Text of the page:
Dave

PS: Partridge is a bird. Patridege is a style of sight. (smile)
Logged
Major 2
"Still running against the wind"
Deputy Marshal
Top Active Citizen
*
Offline Offline

Posts: 11035


Cracker Cow Cavalry


« Reply #5 on: December 15, 2017, 07:48:52 am »

In my early newbe days of shooting my wife's uncle, who was an accomplished High Power shooter, taught me the sight picture that I needed to strive for when shooting iron sighted rifles as ' pumpkin on a post'. The black bullseye being the pumpkin and the front sight the post. Now where that came from I couldn't say. My personal opinion is that it's much easier to see the top edge of the front sight against the lower edge of the black bull with a determined amount of daylight between those edges and on either side of the front sight than to put the black front sight in the middle of a black bull. Can't see the edges so you don't really know where you're aiming. You don't have this problem with scopes or red dots so you can aim where you want to hit.

You shot your wife's Uncle ?  Grin 
Logged

when planets align...do the deal !
Trailrider
CAS-L Ghost Rider
Top Active Citizen
*
Offline Offline

Posts: 2073



WWW
« Reply #6 on: December 15, 2017, 12:19:22 pm »

While I was taught by several instructors (NOT in the military...Air Force didn't give much small arms instruction...just shoot at the center of mass on a silhouette target with a Navy-reject M10 revolver at 25 yds), I have always used a "center hold" with the top of the front sight where I wanted the shot to go.  I've heard this called a "Navy hold", but since the Marines always taught "pumpkin-on-a-post", quien sabe? 
Logged

Ride to the sound of the guns, but watch out for bushwhackers! Godspeed to all in harm's way in the defense of Freedom! God Bless America!

Your obedient servant,
Trailrider,
Bvt. Lt. Col. Commanding,
Southern District
Dept. of the Platte, GAF
Coffinmaker
Top Active Citizen
*
Offline Offline

Posts: 4896


« Reply #7 on: December 15, 2017, 07:21:58 pm »

Wonder if that's why folks look at me funny when I talk about going Pesant hunting each fall.  I really like Peasant funder glass and roast Pesant.  Funny how spellcheck doesn't work alla time idnit.  Deadly lampshade and all .........  Grin

And a Partridge inna Pear Tree.  Teemany "e's" (snicker)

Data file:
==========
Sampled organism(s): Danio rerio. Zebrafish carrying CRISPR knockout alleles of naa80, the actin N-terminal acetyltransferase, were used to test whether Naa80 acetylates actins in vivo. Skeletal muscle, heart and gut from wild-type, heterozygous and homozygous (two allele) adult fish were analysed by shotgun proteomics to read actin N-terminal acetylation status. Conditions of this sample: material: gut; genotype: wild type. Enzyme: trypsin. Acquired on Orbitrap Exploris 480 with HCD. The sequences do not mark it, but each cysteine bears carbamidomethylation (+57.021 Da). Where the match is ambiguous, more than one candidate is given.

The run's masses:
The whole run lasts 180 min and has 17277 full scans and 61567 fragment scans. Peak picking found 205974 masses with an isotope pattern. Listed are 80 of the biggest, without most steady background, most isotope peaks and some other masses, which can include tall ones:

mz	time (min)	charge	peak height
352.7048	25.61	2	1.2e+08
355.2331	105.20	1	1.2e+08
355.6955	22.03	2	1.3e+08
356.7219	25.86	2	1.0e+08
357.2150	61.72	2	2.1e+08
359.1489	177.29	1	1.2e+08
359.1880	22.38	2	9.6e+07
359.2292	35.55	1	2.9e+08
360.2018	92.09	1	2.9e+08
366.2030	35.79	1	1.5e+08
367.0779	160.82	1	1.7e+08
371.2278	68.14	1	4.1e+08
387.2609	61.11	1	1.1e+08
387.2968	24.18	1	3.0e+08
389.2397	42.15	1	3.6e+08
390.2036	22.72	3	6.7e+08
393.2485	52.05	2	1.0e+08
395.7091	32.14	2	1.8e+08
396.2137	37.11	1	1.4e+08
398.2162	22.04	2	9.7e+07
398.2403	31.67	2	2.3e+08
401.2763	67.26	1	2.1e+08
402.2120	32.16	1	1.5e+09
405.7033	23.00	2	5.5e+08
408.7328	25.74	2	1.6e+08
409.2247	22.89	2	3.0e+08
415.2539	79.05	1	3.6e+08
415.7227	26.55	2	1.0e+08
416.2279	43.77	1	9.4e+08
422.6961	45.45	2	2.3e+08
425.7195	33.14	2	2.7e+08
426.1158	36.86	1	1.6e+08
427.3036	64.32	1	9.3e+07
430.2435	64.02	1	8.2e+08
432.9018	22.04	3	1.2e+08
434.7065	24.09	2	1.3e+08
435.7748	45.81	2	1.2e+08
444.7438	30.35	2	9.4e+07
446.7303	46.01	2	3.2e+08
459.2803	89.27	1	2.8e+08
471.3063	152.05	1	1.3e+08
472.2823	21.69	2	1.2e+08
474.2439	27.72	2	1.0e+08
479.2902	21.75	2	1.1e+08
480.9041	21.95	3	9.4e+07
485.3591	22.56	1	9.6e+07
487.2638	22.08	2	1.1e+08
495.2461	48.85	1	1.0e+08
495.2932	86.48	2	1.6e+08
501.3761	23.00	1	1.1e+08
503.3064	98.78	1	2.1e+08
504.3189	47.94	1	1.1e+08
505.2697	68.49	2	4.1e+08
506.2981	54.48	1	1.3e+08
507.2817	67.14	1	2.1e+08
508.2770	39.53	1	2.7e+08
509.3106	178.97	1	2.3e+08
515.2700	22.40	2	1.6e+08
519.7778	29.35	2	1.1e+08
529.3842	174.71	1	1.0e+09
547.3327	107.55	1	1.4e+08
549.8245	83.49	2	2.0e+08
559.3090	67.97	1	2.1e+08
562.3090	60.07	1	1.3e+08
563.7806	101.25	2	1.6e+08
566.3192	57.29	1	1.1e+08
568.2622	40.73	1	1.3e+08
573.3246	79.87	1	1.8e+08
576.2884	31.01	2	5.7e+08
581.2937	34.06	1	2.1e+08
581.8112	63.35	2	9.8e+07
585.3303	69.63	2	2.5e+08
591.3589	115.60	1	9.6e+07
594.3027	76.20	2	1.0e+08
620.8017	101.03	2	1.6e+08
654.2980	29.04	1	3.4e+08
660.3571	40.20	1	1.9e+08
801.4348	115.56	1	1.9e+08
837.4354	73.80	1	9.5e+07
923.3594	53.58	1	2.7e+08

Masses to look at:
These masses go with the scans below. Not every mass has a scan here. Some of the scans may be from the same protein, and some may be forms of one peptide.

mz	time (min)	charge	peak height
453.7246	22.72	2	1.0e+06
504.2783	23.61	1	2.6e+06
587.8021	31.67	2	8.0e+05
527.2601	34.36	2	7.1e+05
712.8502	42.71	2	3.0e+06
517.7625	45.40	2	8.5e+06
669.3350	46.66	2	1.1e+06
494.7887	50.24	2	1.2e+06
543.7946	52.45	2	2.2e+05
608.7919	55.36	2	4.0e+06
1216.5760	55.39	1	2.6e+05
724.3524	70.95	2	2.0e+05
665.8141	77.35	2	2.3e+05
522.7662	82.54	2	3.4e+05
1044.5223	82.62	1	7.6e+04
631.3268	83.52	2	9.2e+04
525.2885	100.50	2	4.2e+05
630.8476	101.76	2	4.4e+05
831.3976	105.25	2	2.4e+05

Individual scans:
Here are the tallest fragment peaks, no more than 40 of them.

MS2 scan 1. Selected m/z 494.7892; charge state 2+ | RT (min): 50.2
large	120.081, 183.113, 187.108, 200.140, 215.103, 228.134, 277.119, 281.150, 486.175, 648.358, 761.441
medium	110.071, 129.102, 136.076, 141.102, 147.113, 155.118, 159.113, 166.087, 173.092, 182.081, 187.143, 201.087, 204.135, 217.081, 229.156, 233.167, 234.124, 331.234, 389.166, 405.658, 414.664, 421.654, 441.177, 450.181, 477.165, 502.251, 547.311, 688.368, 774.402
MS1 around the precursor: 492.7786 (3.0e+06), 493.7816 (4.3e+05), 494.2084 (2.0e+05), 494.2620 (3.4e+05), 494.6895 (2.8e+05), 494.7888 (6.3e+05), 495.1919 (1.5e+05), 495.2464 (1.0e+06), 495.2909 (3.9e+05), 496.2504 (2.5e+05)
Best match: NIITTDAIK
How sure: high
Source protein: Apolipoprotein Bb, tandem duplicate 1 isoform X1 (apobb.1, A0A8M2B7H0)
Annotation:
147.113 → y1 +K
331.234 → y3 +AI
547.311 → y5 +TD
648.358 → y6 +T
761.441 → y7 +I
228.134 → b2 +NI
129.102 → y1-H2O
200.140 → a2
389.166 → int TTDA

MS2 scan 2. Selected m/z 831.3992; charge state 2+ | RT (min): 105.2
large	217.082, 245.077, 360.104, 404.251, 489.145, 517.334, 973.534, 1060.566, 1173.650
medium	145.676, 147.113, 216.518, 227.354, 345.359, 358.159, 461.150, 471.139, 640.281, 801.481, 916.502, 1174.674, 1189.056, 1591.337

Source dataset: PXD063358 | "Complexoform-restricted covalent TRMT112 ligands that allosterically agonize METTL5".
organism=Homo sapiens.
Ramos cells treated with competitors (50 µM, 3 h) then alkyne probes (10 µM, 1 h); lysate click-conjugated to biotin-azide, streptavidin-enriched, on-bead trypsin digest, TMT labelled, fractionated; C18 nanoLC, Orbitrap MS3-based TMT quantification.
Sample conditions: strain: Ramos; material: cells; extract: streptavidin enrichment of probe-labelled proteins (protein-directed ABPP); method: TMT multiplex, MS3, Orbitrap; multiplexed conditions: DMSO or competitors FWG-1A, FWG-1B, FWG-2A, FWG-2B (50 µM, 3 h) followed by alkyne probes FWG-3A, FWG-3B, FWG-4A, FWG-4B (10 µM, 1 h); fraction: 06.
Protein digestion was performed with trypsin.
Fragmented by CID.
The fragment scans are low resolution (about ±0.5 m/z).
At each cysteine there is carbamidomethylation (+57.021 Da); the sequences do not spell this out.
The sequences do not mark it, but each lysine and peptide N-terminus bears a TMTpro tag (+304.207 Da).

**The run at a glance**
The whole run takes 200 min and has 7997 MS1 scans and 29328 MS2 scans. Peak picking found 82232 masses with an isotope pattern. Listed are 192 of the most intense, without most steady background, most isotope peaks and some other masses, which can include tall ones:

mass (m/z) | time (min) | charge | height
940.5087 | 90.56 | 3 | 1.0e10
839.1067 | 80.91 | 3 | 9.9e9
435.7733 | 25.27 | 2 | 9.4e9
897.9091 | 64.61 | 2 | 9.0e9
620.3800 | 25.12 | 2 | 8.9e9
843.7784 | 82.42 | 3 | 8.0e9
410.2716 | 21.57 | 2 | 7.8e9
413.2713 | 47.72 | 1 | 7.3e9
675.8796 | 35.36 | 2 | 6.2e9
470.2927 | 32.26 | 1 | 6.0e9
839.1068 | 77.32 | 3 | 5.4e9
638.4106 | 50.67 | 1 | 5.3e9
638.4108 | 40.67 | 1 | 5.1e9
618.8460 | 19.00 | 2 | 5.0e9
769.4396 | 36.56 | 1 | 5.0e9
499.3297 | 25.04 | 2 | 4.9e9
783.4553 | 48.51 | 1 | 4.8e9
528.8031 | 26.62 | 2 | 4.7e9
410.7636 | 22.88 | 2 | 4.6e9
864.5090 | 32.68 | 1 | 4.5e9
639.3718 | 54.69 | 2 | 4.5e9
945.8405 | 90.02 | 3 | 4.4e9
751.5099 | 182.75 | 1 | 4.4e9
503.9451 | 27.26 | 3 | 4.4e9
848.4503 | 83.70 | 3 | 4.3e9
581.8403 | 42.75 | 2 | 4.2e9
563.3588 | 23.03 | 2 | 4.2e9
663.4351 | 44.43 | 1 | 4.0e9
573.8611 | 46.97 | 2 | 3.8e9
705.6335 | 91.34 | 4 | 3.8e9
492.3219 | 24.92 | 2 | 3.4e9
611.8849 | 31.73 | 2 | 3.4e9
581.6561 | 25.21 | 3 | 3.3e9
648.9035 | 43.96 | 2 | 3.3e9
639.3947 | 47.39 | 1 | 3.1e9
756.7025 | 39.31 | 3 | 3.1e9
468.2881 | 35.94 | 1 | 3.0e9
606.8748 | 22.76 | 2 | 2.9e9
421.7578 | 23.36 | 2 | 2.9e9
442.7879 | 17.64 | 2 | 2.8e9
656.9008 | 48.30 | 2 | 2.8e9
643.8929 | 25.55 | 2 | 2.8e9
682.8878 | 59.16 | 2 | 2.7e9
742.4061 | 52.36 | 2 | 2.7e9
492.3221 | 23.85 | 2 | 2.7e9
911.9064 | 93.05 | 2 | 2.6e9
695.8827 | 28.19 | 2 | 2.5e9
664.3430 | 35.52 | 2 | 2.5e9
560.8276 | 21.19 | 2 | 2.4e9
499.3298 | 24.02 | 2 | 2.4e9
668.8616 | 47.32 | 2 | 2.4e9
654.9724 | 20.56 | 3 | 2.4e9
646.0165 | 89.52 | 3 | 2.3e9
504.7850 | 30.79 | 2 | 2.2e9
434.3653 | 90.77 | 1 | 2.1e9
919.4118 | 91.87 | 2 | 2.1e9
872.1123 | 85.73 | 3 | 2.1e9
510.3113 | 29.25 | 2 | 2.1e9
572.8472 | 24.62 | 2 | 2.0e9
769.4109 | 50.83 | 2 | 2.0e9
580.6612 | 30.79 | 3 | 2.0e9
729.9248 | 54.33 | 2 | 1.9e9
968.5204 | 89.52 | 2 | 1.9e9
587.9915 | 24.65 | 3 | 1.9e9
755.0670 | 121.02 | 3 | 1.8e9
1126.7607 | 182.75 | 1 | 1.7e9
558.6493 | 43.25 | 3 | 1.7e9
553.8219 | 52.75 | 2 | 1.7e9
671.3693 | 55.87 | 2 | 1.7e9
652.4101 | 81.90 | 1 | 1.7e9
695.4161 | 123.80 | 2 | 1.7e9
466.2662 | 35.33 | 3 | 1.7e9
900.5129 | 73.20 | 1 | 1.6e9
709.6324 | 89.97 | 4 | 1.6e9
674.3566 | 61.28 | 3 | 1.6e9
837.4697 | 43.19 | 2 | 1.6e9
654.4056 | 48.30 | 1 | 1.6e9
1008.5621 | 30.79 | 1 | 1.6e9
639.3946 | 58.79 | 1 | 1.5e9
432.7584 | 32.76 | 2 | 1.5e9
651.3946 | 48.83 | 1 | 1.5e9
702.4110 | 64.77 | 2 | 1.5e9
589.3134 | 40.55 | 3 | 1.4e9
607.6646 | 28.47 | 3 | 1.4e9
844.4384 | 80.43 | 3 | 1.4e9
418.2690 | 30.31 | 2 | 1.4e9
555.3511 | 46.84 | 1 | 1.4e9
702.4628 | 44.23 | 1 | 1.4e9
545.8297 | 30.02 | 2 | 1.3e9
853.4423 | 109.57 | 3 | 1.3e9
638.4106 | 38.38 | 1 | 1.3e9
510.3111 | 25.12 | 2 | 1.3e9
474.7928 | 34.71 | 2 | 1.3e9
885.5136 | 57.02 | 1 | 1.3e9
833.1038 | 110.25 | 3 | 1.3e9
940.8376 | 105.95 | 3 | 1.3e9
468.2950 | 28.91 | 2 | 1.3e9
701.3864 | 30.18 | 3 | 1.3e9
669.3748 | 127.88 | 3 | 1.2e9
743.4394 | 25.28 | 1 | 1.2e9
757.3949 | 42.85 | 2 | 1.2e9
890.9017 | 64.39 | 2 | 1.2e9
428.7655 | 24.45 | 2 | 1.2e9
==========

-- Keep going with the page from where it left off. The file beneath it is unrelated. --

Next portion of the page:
Logged
Coal Creek Griff
Top Active Citizen
*
Online Online

Posts: 1469



« Reply #8 on: December 15, 2017, 07:38:39 pm »

I don't know where I got this, but I've always thought that the 6-o'clock hold was the traditional target-sighting hold and that the "combat" center hold came along later in the 20th Century.  I tend to be more precise with the 6-o'clock hold when I'm trying for tight groups with open sights.  If I'm in a hurry, like shooting someone who is  trying to kill me, I'd prefer a gun sighted for "combat" hold.  My "old west" guns are sighted for 6-o'clock hold.  My defensive guns are sighted for center hold.

CC Griff
Logged

Manager, WT Ranch--Coal Creek Division

BOLD #921
BOSS #196
1860 Henry Rifle Shooter #173
SSS #573
Baltimore Ed
Top Active Citizen
*
Offline Offline

Posts: 902



« Reply #9 on: December 15, 2017, 10:49:27 pm »

Why would I shoot my wife's Uncle Tommy? He was a swell guy. Took me to Camp Perry even. Maybe I should have stuck a comma in there.
Logged

"Give'em hell, Pike"
pony express
Top Active Citizen
*
Offline Offline

Posts: 3191


« Reply #10 on: December 16, 2017, 09:14:55 am »

Why would I shoot my wife's Uncle Tommy? He was a swell guy. Took me to Camp Perry even. Maybe I should have stuck a comma in there.

Proper punctuation saves lives!
Logged
1961MJS
Top Active Citizen
*
Online Online

Posts: 171


« Reply #11 on: December 17, 2017, 09:25:23 pm »

Hi,

I shoot 6 or more bullseye matches every year.  The six-o'clock hold is used so that you can see that the front and back iron sights are aligned and that they are under the target ball.  A center hold is much harder to see with a black front sight and a black front sight super-imposed on a black target. 

Later      Grin
Logged

Mike
GAF #797
Brevet Lieutenant Colonel
Division of Oklahoma
Pages: [1] Go Up Print 
Cas City Forum Hall & CAS-L  |  Special Interests - Groups & Societies  |  Cas City Historical Society (Moderators: St. George, Silver Creek Slim)  |  Topic: the "six o'clock" bullseye target hold « previous next »
Jump to:  

Powered by MySQL Powered by PHP Powered by SMF 1.1.21 | SMF © 2015, Simple Machines Valid XHTML 1.0! Valid CSS!
Page created in 0.056 seconds with 21 queries.